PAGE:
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Legislative Assembly for the ACT: 1999 Week 5 Hansard (5 May) . . Page.. 1426 ..

Journey of Healing

MR SMYTH (Minister for Urban Services) (6.32): Mr Temporary Deputy Speaker, I too rise to speak about the Journey of Healing. I have to start by saying that I am disappointed that the motion that Mr Stanhope had on the notice paper was not put and we did not get a chance to do things properly, instead of having hurried speeches in the adjournment debate. It is a shame that on private members day it was actually relegated to the adjournment debate. I think that is very sad.

It is very sad because of the three things Mr Stanhope just spoke about - recognition, commitment and unity. This is an important issue and it should not be relegated to the adjournment debate. It is a shame that we sought to do other things quickly, at the expense of this motion. I, like Mr Stanhope, had a substantial speech prepared for this debate and I will try to pull some of the elements together.

The Journey of Healing grows out of National Sorry Day, and 26 May this year is the first anniversary of that. All members, I am sure, have received the Walking Together magazine, a recent publication of the Council for Aboriginal Reconciliation. But, for the sake of the record, it is worth reading two short stories out of it. The first one is headed, "Tuggeranong publishes words of reconciliation", and reads:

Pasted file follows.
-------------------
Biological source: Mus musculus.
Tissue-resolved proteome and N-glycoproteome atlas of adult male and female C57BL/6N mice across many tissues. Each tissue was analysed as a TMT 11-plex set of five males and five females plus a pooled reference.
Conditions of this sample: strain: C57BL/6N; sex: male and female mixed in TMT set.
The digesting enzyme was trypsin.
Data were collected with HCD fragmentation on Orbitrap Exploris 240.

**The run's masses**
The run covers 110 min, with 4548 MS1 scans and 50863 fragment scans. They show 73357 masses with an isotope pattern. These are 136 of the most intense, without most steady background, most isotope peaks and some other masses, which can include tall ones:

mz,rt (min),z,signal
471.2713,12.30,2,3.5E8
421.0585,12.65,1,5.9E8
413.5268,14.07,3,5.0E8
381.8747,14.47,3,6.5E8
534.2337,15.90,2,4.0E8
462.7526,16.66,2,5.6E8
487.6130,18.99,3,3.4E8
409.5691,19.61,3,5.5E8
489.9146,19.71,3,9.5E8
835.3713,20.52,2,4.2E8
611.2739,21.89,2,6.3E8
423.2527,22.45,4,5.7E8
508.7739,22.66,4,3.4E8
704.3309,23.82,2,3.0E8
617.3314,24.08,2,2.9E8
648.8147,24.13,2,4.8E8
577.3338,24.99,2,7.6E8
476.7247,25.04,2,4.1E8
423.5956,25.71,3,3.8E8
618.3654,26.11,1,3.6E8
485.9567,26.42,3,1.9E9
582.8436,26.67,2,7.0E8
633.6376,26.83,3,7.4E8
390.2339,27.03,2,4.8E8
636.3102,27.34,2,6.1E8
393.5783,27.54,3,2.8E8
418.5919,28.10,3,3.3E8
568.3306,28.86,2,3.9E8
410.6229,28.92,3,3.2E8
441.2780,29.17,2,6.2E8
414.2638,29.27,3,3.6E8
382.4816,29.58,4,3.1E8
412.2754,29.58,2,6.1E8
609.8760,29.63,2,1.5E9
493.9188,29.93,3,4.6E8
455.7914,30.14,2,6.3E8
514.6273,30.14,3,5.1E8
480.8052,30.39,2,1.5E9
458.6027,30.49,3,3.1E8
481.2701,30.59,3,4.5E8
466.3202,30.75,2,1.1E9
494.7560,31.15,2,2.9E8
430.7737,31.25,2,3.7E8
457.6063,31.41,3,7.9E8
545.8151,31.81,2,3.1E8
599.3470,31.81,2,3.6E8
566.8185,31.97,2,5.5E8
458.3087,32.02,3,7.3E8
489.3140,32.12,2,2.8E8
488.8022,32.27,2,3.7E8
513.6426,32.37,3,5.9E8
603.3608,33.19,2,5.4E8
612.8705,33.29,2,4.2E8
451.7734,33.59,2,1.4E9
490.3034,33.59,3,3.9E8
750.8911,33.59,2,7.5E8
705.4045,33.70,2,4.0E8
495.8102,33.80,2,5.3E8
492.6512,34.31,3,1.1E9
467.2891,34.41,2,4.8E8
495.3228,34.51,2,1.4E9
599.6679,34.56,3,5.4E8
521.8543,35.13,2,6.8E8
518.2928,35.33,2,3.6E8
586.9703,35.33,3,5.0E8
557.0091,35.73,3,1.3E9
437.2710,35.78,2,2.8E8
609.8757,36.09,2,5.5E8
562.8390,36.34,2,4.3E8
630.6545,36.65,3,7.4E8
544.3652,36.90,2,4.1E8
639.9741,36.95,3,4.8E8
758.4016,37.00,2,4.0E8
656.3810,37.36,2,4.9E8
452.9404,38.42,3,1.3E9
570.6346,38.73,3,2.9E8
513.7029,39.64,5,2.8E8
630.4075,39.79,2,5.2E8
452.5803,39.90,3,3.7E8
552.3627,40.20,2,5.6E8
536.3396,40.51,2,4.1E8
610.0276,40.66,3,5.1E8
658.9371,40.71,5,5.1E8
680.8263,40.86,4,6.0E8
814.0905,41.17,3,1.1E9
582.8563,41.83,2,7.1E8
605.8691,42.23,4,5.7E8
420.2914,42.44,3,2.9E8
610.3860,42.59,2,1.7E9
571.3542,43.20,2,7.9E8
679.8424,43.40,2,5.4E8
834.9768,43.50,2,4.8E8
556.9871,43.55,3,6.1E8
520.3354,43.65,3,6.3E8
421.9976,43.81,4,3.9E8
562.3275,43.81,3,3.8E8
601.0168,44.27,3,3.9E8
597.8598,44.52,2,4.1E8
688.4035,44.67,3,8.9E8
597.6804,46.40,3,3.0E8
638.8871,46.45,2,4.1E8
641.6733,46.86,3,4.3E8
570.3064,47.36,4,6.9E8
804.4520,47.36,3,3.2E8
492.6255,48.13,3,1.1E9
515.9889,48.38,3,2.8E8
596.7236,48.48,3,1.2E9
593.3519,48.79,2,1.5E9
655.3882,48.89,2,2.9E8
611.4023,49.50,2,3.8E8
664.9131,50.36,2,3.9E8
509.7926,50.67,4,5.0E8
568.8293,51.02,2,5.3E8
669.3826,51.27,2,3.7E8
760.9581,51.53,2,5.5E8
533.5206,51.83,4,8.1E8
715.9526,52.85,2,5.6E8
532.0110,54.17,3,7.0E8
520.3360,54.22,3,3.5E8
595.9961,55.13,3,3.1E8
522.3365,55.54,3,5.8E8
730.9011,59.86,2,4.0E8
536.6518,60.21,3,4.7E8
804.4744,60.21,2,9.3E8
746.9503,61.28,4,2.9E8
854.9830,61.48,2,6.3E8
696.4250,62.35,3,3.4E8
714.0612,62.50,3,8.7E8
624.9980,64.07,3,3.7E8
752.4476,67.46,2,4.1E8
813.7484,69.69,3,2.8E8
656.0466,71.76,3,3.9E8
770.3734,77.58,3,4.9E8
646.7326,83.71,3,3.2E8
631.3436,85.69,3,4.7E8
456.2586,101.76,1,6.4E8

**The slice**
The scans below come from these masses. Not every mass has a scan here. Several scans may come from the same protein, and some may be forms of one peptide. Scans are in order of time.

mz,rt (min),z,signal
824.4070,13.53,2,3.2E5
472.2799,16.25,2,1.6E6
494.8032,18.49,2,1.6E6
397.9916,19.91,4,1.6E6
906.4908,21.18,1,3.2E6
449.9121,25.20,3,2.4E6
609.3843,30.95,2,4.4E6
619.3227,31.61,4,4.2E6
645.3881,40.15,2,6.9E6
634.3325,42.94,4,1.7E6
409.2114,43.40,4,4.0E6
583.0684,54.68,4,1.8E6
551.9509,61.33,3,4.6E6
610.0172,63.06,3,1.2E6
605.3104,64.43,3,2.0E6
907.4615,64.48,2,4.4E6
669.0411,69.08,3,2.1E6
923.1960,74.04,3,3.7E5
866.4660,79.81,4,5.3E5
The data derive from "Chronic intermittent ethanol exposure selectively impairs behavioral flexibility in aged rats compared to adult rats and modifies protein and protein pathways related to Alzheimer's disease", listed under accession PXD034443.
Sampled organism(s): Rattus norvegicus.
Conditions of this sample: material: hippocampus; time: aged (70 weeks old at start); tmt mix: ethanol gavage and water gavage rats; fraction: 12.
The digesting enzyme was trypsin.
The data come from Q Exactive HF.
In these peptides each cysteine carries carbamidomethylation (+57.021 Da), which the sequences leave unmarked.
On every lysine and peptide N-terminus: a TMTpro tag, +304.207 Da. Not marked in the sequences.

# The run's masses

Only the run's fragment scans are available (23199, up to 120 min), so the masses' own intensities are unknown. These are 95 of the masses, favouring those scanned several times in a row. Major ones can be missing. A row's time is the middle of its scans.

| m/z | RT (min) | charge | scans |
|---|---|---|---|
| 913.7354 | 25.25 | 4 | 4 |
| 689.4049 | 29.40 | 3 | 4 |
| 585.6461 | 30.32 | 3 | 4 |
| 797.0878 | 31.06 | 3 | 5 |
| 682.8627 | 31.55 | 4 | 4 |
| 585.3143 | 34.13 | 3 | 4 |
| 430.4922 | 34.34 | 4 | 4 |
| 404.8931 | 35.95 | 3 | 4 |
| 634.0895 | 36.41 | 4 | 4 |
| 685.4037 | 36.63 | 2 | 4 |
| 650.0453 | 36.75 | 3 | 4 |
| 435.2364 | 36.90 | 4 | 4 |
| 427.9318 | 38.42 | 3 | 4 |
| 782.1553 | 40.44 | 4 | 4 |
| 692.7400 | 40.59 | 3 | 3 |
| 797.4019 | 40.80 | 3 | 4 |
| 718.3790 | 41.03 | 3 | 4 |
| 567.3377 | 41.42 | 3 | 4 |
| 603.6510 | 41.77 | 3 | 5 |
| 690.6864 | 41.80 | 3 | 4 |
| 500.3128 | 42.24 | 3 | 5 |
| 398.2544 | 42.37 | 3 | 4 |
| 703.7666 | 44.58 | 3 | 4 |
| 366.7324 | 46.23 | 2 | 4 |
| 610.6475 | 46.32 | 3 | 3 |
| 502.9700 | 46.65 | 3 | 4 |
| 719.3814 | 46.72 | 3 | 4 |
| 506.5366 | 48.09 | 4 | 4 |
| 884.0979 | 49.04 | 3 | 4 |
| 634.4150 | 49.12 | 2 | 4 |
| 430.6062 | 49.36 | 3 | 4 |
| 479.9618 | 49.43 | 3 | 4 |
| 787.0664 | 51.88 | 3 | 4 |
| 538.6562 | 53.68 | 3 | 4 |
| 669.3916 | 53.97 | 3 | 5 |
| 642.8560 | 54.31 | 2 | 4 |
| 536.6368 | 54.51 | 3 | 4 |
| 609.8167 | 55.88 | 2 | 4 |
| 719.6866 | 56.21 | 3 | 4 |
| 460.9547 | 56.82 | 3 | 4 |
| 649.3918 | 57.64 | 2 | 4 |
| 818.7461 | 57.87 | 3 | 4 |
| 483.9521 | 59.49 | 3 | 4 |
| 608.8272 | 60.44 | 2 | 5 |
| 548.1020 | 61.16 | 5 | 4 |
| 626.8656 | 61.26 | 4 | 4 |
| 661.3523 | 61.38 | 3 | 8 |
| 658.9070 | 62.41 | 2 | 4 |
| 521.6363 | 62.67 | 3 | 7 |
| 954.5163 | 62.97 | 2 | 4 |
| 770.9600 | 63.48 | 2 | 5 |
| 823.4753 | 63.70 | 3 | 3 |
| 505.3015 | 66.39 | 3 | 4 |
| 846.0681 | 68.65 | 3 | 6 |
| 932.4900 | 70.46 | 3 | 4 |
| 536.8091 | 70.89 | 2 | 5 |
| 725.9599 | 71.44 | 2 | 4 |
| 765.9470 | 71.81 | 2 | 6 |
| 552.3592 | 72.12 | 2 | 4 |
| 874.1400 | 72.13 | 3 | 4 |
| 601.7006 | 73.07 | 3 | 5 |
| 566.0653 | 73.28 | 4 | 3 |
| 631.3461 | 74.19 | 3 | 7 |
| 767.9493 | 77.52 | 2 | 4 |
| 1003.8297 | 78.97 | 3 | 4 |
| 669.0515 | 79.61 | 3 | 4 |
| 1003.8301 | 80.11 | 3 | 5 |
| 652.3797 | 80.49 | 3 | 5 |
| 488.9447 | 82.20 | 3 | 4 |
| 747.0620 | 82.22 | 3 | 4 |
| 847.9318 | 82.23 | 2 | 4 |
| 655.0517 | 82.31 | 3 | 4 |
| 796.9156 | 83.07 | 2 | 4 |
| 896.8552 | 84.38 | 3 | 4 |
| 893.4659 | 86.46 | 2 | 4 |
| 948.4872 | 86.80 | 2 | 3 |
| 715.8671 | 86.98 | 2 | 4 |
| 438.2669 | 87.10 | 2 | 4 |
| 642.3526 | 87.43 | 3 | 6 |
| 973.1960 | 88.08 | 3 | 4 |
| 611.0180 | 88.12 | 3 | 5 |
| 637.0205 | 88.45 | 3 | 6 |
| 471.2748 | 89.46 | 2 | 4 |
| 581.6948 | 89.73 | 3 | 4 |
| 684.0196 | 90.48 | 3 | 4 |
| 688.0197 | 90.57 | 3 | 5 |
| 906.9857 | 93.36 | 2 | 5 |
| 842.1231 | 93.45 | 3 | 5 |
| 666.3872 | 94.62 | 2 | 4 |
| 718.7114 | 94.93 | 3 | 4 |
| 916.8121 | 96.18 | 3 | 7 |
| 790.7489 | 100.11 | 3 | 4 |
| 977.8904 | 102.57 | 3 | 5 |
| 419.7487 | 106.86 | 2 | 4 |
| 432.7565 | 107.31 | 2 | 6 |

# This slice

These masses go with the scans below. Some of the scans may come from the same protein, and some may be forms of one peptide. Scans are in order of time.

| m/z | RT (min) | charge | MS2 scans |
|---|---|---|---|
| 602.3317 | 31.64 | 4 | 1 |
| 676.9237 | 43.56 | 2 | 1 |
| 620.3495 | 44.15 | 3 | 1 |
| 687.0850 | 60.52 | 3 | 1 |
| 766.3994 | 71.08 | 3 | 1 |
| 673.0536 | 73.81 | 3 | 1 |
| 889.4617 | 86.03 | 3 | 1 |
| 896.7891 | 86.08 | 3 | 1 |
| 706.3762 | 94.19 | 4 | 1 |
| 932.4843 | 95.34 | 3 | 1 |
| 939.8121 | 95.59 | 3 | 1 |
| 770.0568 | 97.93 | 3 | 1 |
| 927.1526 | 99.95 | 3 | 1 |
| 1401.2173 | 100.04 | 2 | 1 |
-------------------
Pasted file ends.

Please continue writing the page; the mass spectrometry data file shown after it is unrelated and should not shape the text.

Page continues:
Young people of the Tuggeranong Valley in the ACT have produced poems, short stories and other creations calling for reconciliation in a book called Words of Reconciliation published in December. The book idea was initiated by Lorne Parker-Doyle a Canberra poet, arts worker and counsellor, and Daniel Williams, an Aboriginal arts administrator and performer.

It is great that young people in Tuggeranong, for instance, are making a statement about how they feel on reconciliation. The other article is about Bruce Martin, the only Aboriginal student at Canberra Boys Grammar School, and he writes:

My name is Bruce Martin and I'm almost 16 and in Year 10 at an all-boys' Grammar school in Canberra. I was born in Cairns and lived with my Mum in a small Aboriginal community called Aurukun on the western side of Cape York. I lived there for the first five years of my life, and grew up speaking the language of the Wik people there, Wik Mungkan. I can still speak it.

Since then, I have gone to nine different schools around Australia.

My dad is an anthropologist ...

He goes on to say:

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